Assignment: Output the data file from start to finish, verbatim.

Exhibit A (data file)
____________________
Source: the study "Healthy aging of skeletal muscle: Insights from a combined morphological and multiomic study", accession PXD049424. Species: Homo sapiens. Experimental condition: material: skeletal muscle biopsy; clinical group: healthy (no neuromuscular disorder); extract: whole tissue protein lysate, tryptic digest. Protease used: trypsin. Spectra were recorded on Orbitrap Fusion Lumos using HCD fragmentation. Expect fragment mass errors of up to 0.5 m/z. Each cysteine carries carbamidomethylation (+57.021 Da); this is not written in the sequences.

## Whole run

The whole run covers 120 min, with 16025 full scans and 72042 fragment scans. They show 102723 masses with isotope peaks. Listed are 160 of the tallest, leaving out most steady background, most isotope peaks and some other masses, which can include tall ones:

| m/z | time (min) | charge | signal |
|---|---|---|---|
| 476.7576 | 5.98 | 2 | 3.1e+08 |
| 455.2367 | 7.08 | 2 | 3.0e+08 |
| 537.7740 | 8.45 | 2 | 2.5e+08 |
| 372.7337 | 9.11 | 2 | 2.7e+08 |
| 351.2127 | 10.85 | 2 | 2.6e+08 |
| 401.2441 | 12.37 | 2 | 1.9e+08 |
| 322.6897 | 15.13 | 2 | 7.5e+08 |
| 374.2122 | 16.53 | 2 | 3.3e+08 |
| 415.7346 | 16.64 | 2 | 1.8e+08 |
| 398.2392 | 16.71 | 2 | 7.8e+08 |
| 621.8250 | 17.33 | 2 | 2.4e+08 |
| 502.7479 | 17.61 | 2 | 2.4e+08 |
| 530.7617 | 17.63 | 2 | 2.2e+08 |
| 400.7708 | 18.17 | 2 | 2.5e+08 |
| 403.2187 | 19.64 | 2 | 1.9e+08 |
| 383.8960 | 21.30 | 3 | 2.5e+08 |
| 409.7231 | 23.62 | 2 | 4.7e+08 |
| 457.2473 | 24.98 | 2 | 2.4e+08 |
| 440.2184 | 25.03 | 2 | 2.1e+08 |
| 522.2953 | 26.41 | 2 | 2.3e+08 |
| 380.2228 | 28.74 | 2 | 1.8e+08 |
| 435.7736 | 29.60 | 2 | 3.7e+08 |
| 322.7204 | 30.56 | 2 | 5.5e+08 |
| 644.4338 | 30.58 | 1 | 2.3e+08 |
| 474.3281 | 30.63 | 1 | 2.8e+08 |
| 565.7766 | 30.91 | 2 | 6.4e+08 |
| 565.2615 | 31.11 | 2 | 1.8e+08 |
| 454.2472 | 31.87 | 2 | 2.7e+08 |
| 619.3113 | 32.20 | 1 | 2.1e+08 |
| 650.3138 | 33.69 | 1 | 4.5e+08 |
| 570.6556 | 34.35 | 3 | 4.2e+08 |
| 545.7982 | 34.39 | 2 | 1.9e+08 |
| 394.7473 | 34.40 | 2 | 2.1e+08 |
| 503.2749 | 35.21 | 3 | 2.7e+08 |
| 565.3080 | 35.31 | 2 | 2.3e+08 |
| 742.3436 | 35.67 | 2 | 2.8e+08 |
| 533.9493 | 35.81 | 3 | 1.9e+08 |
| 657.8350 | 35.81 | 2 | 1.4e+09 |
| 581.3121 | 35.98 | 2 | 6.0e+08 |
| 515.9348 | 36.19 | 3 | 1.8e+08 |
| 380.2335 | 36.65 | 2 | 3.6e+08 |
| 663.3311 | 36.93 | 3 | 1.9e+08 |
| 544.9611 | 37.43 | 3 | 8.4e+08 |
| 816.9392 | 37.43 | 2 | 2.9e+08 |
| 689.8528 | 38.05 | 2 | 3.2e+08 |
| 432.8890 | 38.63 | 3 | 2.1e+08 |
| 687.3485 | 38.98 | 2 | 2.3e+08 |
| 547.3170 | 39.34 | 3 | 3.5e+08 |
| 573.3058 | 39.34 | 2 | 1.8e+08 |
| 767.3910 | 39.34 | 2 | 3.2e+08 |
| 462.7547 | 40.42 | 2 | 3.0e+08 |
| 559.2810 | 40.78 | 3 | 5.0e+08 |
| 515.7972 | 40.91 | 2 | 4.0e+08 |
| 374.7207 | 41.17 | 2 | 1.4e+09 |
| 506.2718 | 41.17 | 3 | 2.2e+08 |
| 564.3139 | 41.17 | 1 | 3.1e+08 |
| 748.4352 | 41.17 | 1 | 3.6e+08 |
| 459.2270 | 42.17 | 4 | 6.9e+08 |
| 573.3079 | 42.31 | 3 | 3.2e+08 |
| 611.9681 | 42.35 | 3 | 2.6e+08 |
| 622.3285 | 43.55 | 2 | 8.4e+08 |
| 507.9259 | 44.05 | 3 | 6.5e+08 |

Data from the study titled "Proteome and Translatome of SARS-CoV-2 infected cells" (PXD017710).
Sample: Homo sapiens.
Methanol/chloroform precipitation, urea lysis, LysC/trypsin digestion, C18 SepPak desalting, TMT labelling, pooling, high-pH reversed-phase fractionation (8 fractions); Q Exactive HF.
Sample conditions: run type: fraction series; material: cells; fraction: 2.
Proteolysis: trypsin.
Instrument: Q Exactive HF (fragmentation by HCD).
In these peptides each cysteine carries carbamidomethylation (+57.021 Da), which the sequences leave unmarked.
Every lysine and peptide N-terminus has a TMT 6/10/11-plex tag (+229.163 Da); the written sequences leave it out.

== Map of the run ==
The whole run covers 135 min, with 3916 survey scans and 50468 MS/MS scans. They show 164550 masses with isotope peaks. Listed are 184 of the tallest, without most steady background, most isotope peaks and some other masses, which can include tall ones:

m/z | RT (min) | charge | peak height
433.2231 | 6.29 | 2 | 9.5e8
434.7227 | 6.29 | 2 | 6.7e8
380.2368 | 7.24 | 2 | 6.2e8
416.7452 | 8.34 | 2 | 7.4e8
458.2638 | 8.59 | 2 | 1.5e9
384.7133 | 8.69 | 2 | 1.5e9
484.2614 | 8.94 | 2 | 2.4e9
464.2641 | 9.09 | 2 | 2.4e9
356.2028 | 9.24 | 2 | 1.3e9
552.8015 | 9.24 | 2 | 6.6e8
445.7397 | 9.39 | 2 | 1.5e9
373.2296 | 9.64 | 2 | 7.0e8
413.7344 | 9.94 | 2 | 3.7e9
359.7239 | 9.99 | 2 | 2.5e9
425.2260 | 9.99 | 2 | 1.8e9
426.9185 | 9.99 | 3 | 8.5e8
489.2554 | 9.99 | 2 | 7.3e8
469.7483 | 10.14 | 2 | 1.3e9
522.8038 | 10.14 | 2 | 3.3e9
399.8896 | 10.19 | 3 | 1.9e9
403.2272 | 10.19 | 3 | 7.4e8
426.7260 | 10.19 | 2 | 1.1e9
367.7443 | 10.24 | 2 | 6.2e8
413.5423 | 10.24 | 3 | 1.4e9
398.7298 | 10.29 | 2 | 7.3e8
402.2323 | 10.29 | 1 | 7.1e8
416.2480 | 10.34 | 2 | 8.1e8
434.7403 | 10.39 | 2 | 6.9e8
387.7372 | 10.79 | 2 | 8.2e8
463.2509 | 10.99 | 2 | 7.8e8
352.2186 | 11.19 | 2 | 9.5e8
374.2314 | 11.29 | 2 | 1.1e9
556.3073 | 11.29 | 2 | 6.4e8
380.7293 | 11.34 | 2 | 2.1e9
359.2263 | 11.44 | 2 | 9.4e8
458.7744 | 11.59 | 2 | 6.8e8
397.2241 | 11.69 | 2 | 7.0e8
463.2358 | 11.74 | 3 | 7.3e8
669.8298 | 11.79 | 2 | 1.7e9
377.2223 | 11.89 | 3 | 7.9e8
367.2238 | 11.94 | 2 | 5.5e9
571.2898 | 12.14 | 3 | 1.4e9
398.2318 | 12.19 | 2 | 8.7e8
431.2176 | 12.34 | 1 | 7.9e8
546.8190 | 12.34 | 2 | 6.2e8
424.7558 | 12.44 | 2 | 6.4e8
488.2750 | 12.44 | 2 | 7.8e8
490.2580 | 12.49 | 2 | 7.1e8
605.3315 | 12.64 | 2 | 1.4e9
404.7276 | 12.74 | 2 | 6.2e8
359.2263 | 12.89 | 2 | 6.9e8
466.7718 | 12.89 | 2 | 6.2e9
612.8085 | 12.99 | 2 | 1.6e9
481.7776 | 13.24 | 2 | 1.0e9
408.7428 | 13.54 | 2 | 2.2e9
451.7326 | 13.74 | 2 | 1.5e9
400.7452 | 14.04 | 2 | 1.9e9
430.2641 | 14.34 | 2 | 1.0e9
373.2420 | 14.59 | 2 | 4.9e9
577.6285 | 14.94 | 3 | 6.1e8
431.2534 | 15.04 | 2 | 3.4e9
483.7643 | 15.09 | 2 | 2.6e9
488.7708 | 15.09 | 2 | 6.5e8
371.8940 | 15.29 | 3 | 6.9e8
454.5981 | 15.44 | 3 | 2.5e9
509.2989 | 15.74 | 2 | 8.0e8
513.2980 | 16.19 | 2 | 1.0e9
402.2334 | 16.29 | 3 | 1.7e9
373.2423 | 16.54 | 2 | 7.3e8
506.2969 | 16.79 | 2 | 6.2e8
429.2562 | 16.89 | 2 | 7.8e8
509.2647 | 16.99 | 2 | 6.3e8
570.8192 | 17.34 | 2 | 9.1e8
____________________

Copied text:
Source: the study "Healthy aging of skeletal muscle: Insights from a combined morphological and multiomic study", accession PXD049424. Species: Homo sapiens. Experimental condition: material: skeletal muscle biopsy; clinical group: healthy (no neuromuscular disorder); extract: whole tissue protein lysate, tryptic digest. Protease used: trypsin. Spectra were recorded on Orbitrap Fusion Lumos using HCD fragmentation. Expect fragment mass errors of up to 0.5 m/z. Each cysteine carries carbamidomethylation (+57.021 Da); this is not written in the sequences.

## Whole run

The whole run covers 120 min, with 16025 full scans and 72042 fragment scans. They show 102723 masses with isotope peaks. Listed are 160 of the tallest, leaving out most steady background, most isotope peaks and some other masses, which can include tall ones:

| m/z | time (min) | charge | signal |
|---|---|---|---|
| 476.7576 | 5.98 | 2 | 3.1e+08 |
| 455.2367 | 7.08 | 2 | 3.0e+08 |
| 537.7740 | 8.45 | 2 | 2.5e+08 |
| 372.7337 | 9.11 | 2 | 2.7e+08 |
| 351.2127 | 10.85 | 2 | 2.6e+08 |
| 401.2441 | 12.37 | 2 | 1.9e+08 |
| 322.6897 | 15.13 | 2 | 7.5e+08 |
| 374.2122 | 16.53 | 2 | 3.3e+08 |
| 415.7346 | 16.64 | 2 | 1.8e+08 |
| 398.2392 | 16.71 | 2 | 7.8e+08 |
| 621.8250 | 17.33 | 2 | 2.4e+08 |
| 502.7479 | 17.61 | 2 | 2.4e+08 |
| 530.7617 | 17.63 | 2 | 2.2e+08 |
| 400.7708 | 18.17 | 2 | 2.5e+08 |
| 403.2187 | 19.64 | 2 | 1.9e+08 |
| 383.8960 | 21.30 | 3 | 2.5e+08 |
| 409.7231 | 23.62 | 2 | 4.7e+08 |
| 457.2473 | 24.98 | 2 | 2.4e+08 |
| 440.2184 | 25.03 | 2 | 2.1e+08 |
| 522.2953 | 26.41 | 2 | 2.3e+08 |
| 380.2228 | 28.74 | 2 | 1.8e+08 |
| 435.7736 | 29.60 | 2 | 3.7e+08 |
| 322.7204 | 30.56 | 2 | 5.5e+08 |
| 644.4338 | 30.58 | 1 | 2.3e+08 |
| 474.3281 | 30.63 | 1 | 2.8e+08 |
| 565.7766 | 30.91 | 2 | 6.4e+08 |
| 565.2615 | 31.11 | 2 | 1.8e+08 |
| 454.2472 | 31.87 | 2 | 2.7e+08 |
| 619.3113 | 32.20 | 1 | 2.1e+08 |
| 650.3138 | 33.69 | 1 | 4.5e+08 |
| 570.6556 | 34.35 | 3 | 4.2e+08 |
| 545.7982 | 34.39 | 2 | 1.9e+08 |
| 394.7473 | 34.40 | 2 | 2.1e+08 |
| 503.2749 | 35.21 | 3 | 2.7e+08 |
| 565.3080 | 35.31 | 2 | 2.3e+08 |
| 742.3436 | 35.67 | 2 | 2.8e+08 |
| 533.9493 | 35.81 | 3 | 1.9e+08 |
| 657.8350 | 35.81 | 2 | 1.4e+09 |
| 581.3121 | 35.98 | 2 | 6.0e+08 |
| 515.9348 | 36.19 | 3 | 1.8e+08 |
| 380.2335 | 36.65 | 2 | 3.6e+08 |
| 663.3311 | 36.93 | 3 | 1.9e+08 |
| 544.9611 | 37.43 | 3 | 8.4e+08 |
| 816.9392 | 37.43 | 2 | 2.9e+08 |
| 689.8528 | 38.05 | 2 | 3.2e+08 |
| 432.8890 | 38.63 | 3 | 2.1e+08 |
| 687.3485 | 38.98 | 2 | 2.3e+08 |
| 547.3170 | 39.34 | 3 | 3.5e+08 |
| 573.3058 | 39.34 | 2 | 1.8e+08 |
| 767.3910 | 39.34 | 2 | 3.2e+08 |
| 462.7547 | 40.42 | 2 | 3.0e+08 |
| 559.2810 | 40.78 | 3 | 5.0e+08 |
| 515.7972 | 40.91 | 2 | 4.0e+08 |
| 374.7207 | 41.17 | 2 | 1.4e+09 |
| 506.2718 | 41.17 | 3 | 2.2e+08 |
| 564.3139 | 41.17 | 1 | 3.1e+08 |
| 748.4352 | 41.17 | 1 | 3.6e+08 |
| 459.2270 | 42.17 | 4 | 6.9e+08 |
| 573.3079 | 42.31 | 3 | 3.2e+08 |
| 611.9681 | 42.35 | 3 | 2.6e+08 |
| 622.3285 | 43.55 | 2 | 8.4e+08 |
| 507.9259 | 44.05 | 3 | 6.5e+08 |

Data from the study titled "Proteome and Translatome of SARS-CoV-2 infected cells" (PXD017710).
Sample: Homo sapiens.
Methanol/chloroform precipitation, urea lysis, LysC/trypsin digestion, C18 SepPak desalting, TMT labelling, pooling, high-pH reversed-phase fractionation (8 fractions); Q Exactive HF.
Sample conditions: run type: fraction series; material: cells; fraction: 2.
Proteolysis: trypsin.
Instrument: Q Exactive HF (fragmentation by HCD).
In these peptides each cysteine carries carbamidomethylation (+57.021 Da), which the sequences leave unmarked.
Every lysine and peptide N-terminus has a TMT 6/10/11-plex tag (+229.163 Da); the written sequences leave it out.

== Map of the run ==
The whole run covers 135 min, with 3916 survey scans and 50468 MS/MS scans. They show 164550 masses with isotope peaks. Listed are 184 of the tallest, without most steady background, most isotope peaks and some other masses, which can include tall ones:

m/z | RT (min) | charge | peak height
433.2231 | 6.29 | 2 | 9.5e8
434.7227 | 6.29 | 2 | 6.7e8
380.2368 | 7.24 | 2 | 6.2e8
416.7452 | 8.34 | 2 | 7.4e8
458.2638 | 8.59 | 2 | 1.5e9
384.7133 | 8.69 | 2 | 1.5e9
484.2614 | 8.94 | 2 | 2.4e9
464.2641 | 9.09 | 2 | 2.4e9
356.2028 | 9.24 | 2 | 1.3e9
552.8015 | 9.24 | 2 | 6.6e8
445.7397 | 9.39 | 2 | 1.5e9
373.2296 | 9.64 | 2 | 7.0e8
413.7344 | 9.94 | 2 | 3.7e9
359.7239 | 9.99 | 2 | 2.5e9
425.2260 | 9.99 | 2 | 1.8e9
426.9185 | 9.99 | 3 | 8.5e8
489.2554 | 9.99 | 2 | 7.3e8
469.7483 | 10.14 | 2 | 1.3e9
522.8038 | 10.14 | 2 | 3.3e9
399.8896 | 10.19 | 3 | 1.9e9
403.2272 | 10.19 | 3 | 7.4e8
426.7260 | 10.19 | 2 | 1.1e9
367.7443 | 10.24 | 2 | 6.2e8
413.5423 | 10.24 | 3 | 1.4e9
398.7298 | 10.29 | 2 | 7.3e8
402.2323 | 10.29 | 1 | 7.1e8
416.2480 | 10.34 | 2 | 8.1e8
434.7403 | 10.39 | 2 | 6.9e8
387.7372 | 10.79 | 2 | 8.2e8
463.2509 | 10.99 | 2 | 7.8e8
352.2186 | 11.19 | 2 | 9.5e8
374.2314 | 11.29 | 2 | 1.1e9
556.3073 | 11.29 | 2 | 6.4e8
380.7293 | 11.34 | 2 | 2.1e9
359.2263 | 11.44 | 2 | 9.4e8
458.7744 | 11.59 | 2 | 6.8e8
397.2241 | 11.69 | 2 | 7.0e8
463.2358 | 11.74 | 3 | 7.3e8
669.8298 | 11.79 | 2 | 1.7e9
377.2223 | 11.89 | 3 | 7.9e8
367.2238 | 11.94 | 2 | 5.5e9
571.2898 | 12.14 | 3 | 1.4e9
398.2318 | 12.19 | 2 | 8.7e8
431.2176 | 12.34 | 1 | 7.9e8
546.8190 | 12.34 | 2 | 6.2e8
424.7558 | 12.44 | 2 | 6.4e8
488.2750 | 12.44 | 2 | 7.8e8
490.2580 | 12.49 | 2 | 7.1e8
605.3315 | 12.64 | 2 | 1.4e9
404.7276 | 12.74 | 2 | 6.2e8
359.2263 | 12.89 | 2 | 6.9e8
466.7718 | 12.89 | 2 | 6.2e9
612.8085 | 12.99 | 2 | 1.6e9
481.7776 | 13.24 | 2 | 1.0e9
408.7428 | 13.54 | 2 | 2.2e9
451.7326 | 13.74 | 2 | 1.5e9
400.7452 | 14.04 | 2 | 1.9e9
430.2641 | 14.34 | 2 | 1.0e9
373.2420 | 14.59 | 2 | 4.9e9
577.6285 | 14.94 | 3 | 6.1e8
431.2534 | 15.04 | 2 | 3.4e9
483.7643 | 15.09 | 2 | 2.6e9
488.7708 | 15.09 | 2 | 6.5e8
371.8940 | 15.29 | 3 | 6.9e8
454.5981 | 15.44 | 3 | 2.5e9
509.2989 | 15.74 | 2 | 8.0e8
513.2980 | 16.19 | 2 | 1.0e9
402.2334 | 16.29 | 3 | 1.7e9
373.2423 | 16.54 | 2 | 7.3e8
506.2969 | 16.79 | 2 | 6.2e8
429.2562 | 16.89 | 2 | 7.8e8
509.2647 | 16.99 | 2 | 6.3e8
570.8192 | 17.34 | 2 | 9.1e8